On Sunday, high school sophomore Gisele Mendez, member of New York nonprofit Make the Road, stood up to her congressman in a town hall meeting on Staten Island. The teen confronted Rep. Dan Donovan and took him to task over whether or not he would support a "clean" DREAM Act. By "clean," she means a bill that would provide a path to citizenship for minors brought to the United States without tacking on other stipulations, like funding for border control.
"We collected thousands of petitions to show you that your constituents from all sides of the spectrum - Republicans and Democrats - [do not] support having a bill that would terrorize immigrant families," Mendez said, reading a prepared statement off of her cell phone. As Whitney Kimball explains at Jezebel, the extra national security stipulations tied to bills that aren't "clean" would protect DREAMers while effectively increasing funding for programs that would target other members of their families.
Mendez went on to tell Donovan that her sister is protected under DACA. "I want to personally hand this to you so that you would know [that Staten Island] will not support families like mine being ripped apart," she said.
She then got to her question, asking Rep. Donovan if he would be willing to support a so-called clean DREAM Act. In turn, he attempted to deflect it by claiming Congress doesn't have the votes. "There will be a fix for DACA," he says. "There's not enough votes to get a clean DREAM Act." Donovan insisted that the only way to get a DACA bill passed is to attach national security stipulations to the legislation.
While this might be true, it doesn't answer Mendez's question, which is whether Donovan would vote for a clean DREAM Act at all, particularly in light of demonstrated constituent support. But before Mendez could push Donovan on the issue, he veered off into a tangent about a group of people who reportedly died in a van while attempting to cross the United States border:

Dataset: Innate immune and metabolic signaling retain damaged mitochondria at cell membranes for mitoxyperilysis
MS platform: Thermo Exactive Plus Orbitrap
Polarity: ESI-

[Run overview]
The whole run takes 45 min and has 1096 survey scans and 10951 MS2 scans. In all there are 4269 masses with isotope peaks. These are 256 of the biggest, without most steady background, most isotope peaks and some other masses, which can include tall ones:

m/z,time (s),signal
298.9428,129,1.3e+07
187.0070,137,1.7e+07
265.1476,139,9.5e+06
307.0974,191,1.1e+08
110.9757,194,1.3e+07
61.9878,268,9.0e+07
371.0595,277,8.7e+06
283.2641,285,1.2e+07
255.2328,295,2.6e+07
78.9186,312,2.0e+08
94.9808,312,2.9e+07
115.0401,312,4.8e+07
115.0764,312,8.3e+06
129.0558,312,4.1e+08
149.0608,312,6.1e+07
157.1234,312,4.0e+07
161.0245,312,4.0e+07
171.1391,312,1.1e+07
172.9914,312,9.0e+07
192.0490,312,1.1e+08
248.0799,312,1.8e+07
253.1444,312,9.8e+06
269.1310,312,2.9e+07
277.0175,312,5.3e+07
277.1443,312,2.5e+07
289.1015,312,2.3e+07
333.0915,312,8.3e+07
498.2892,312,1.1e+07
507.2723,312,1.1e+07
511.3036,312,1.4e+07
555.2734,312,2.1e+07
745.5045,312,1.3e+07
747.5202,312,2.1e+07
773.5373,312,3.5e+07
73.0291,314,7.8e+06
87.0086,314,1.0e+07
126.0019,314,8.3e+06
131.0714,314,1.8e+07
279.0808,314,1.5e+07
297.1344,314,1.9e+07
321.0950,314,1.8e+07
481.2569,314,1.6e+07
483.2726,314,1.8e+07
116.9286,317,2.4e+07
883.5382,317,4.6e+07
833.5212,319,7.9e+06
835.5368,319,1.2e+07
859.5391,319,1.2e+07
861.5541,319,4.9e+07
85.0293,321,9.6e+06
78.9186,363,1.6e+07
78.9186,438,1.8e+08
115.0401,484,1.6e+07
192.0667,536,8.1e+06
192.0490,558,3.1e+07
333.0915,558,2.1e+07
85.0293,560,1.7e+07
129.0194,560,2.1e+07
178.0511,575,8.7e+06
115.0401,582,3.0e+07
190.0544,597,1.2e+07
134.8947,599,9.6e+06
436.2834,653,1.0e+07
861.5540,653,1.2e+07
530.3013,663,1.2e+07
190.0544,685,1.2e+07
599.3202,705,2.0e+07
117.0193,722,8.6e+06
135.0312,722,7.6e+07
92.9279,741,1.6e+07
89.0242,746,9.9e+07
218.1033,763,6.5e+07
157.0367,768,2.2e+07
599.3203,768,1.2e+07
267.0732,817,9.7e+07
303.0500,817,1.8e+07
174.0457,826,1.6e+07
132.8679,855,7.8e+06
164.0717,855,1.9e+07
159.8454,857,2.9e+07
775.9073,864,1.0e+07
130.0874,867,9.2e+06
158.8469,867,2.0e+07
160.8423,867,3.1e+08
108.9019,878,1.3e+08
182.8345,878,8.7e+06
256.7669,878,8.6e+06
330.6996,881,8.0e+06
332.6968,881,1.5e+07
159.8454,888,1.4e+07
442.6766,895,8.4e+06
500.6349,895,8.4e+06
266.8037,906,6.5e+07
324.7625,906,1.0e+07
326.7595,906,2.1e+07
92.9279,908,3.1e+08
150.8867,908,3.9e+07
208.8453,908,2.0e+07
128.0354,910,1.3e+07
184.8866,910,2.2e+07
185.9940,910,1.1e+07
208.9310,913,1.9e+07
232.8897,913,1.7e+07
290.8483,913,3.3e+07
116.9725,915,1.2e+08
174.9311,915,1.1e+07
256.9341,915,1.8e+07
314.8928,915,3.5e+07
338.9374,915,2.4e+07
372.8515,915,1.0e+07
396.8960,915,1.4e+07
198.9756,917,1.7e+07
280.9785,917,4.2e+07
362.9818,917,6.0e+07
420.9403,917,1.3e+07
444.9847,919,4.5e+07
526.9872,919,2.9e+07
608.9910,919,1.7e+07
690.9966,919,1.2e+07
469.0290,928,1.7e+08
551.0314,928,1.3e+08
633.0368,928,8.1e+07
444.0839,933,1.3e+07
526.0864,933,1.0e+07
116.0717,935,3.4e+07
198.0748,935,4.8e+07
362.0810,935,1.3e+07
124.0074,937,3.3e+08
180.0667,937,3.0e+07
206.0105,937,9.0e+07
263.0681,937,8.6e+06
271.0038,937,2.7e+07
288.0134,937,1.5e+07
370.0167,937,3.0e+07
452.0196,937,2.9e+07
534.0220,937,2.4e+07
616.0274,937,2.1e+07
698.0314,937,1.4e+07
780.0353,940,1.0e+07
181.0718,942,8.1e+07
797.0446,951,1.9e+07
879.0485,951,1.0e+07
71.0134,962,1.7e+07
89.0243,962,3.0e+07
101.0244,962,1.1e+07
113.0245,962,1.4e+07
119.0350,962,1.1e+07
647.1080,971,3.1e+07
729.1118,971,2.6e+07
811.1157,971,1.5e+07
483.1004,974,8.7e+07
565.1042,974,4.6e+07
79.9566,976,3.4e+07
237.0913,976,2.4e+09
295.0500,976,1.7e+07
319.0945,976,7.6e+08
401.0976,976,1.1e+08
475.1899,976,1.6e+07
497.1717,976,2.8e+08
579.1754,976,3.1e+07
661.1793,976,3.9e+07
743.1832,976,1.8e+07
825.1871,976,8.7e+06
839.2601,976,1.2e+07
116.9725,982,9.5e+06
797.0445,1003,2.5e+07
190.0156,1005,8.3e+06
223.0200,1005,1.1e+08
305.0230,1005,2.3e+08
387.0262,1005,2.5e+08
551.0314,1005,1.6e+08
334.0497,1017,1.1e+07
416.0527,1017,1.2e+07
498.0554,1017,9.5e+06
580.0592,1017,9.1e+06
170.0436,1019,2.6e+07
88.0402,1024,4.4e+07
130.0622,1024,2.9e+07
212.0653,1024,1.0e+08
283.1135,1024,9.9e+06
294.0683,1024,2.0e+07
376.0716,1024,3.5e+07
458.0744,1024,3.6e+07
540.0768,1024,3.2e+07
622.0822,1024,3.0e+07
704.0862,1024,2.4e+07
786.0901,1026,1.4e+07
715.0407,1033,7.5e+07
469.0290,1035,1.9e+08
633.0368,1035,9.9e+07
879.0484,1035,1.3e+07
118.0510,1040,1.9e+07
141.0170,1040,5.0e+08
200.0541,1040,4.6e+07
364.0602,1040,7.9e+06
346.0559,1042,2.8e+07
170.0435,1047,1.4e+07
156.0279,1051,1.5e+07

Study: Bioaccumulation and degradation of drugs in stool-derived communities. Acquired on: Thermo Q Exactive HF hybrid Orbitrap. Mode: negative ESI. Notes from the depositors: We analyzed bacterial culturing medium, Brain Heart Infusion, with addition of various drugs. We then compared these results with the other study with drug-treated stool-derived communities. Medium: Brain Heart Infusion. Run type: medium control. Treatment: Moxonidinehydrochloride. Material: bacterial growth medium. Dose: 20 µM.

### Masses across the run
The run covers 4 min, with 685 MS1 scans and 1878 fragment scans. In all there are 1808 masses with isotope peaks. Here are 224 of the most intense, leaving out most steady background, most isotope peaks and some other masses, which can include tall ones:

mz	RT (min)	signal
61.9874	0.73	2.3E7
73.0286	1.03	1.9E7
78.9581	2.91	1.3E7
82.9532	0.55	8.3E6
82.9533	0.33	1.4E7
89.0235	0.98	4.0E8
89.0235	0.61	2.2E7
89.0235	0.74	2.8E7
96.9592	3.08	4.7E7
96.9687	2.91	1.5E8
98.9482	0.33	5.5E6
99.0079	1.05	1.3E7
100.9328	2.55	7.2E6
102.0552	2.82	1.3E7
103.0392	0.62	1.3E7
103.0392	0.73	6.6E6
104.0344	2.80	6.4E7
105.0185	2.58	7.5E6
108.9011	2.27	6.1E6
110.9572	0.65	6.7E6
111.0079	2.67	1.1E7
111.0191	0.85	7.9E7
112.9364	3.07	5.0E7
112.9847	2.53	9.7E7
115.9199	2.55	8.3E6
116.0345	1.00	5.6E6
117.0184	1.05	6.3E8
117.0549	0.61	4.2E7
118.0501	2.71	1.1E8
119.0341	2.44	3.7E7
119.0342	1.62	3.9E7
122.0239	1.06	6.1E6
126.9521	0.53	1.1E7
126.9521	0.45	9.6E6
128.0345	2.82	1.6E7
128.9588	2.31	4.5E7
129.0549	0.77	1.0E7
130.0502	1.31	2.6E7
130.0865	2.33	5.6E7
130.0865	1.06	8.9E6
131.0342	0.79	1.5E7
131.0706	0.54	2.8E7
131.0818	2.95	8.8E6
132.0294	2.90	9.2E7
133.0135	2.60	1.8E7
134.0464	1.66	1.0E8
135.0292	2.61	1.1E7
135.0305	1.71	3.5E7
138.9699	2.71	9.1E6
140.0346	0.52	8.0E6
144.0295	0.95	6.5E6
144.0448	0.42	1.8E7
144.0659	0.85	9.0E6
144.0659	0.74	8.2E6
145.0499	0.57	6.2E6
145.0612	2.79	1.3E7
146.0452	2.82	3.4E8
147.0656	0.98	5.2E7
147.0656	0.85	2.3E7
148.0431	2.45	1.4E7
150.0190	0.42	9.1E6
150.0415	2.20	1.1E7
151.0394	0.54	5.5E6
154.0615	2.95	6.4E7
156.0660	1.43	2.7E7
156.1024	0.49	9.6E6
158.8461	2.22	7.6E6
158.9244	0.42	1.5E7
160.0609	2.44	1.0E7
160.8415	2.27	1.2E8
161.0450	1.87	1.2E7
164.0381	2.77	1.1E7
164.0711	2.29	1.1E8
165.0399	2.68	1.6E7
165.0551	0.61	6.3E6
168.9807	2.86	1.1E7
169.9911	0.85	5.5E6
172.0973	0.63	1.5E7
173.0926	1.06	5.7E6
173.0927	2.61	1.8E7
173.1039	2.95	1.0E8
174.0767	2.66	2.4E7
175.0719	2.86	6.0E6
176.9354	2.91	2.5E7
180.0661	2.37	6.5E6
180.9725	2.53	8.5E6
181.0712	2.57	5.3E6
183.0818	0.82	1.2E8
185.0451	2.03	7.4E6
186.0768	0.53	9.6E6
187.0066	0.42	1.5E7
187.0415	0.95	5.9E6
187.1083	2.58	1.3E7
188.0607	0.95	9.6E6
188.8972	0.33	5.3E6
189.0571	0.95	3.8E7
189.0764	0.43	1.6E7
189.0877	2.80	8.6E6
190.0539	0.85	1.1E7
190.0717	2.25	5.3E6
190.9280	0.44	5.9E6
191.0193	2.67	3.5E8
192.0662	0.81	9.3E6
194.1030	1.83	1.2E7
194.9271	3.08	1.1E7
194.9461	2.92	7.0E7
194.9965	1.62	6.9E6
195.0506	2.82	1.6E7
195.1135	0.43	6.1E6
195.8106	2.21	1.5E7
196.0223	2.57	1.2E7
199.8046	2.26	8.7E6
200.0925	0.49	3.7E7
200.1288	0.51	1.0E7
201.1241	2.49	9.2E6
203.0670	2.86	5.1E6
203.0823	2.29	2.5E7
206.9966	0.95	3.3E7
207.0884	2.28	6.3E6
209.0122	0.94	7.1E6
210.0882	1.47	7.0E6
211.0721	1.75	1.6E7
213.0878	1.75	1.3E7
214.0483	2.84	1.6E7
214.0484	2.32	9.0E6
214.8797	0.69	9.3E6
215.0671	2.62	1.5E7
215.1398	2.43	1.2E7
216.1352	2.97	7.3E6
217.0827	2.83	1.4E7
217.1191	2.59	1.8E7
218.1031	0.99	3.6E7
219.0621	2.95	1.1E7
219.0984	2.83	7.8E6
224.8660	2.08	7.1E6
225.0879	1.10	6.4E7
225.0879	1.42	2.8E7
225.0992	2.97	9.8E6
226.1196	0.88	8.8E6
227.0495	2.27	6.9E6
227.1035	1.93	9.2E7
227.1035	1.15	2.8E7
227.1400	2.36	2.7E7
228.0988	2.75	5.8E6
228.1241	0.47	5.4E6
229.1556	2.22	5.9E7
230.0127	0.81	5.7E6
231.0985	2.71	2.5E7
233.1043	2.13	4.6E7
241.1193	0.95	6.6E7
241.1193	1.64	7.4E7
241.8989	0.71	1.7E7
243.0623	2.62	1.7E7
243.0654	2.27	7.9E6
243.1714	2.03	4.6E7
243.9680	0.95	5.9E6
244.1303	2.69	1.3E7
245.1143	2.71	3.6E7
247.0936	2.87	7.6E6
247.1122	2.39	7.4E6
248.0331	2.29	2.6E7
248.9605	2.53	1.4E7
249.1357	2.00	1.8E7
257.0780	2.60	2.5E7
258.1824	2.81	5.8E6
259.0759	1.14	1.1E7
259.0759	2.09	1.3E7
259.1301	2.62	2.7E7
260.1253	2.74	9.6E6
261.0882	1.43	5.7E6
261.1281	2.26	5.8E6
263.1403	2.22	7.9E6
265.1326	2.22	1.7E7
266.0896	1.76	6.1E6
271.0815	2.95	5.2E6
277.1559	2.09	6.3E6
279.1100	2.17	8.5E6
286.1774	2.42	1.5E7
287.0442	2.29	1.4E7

About a month ago, about nine people died in the back of a van that was brought across our country because they weren’t given any water or air conditioning in that van. And my belief is that if that van had been stopped at the border maybe – I'm not sure when those poor people died – but maybe those people would still be alive today. So I support DACA, but I also support protecting the border. And there's not enough votes in Congress right now to get a clean DACA - clean DREAM Act bill passed without attaching some moneys for some kind of border security.
Mendez pushed back in response, requesting a clear answer. Much like the proposed legislation at hand, Donovan repeatedly linked the path to citizenship with national security.
"I’m in favor of fixing DACA, and I’m also in favor of securing our borders," he said when Mendez asked him to be more specific in his response to her question.
After a back and forth exchange, Mendez coaxed a straight answer from him. "A clean DREAM Act isn't going to get passed and I won't vote for it because I want border security and tax cuts," Donovan said. "I want both. I want your family protected and I also want those nine people who died in that van protected."
In the video shared on Facebook by Make the Road, someone is heard in the background saying that Donovan did not give a good answer.
The Justice Department announced on Sept. 5 that it would be ending the DACA program, an Obama-era protection given to DREAMers. In the past, Trump has gone back and forth on DACA. Following the Justice Department announcement, he released a statement in which he explained that it was up to Congress to reinstate a revised version:
In effect, I am not going to just cut DACA off, but rather provide a window of opportunity for Congress to finally act. We will resolve the DACA issue with heart and compassion — but through the lawful democratic process — while at the same time ensuring that any immigration reform we adopt provides enduring benefits for the American citizens we were elected to serve.
Under DACA, DREAMers were afforded two-year work permits, but applications for permit renewals ended on Oct. 5. Currently issued permits will begin expiring on March 5, 2018.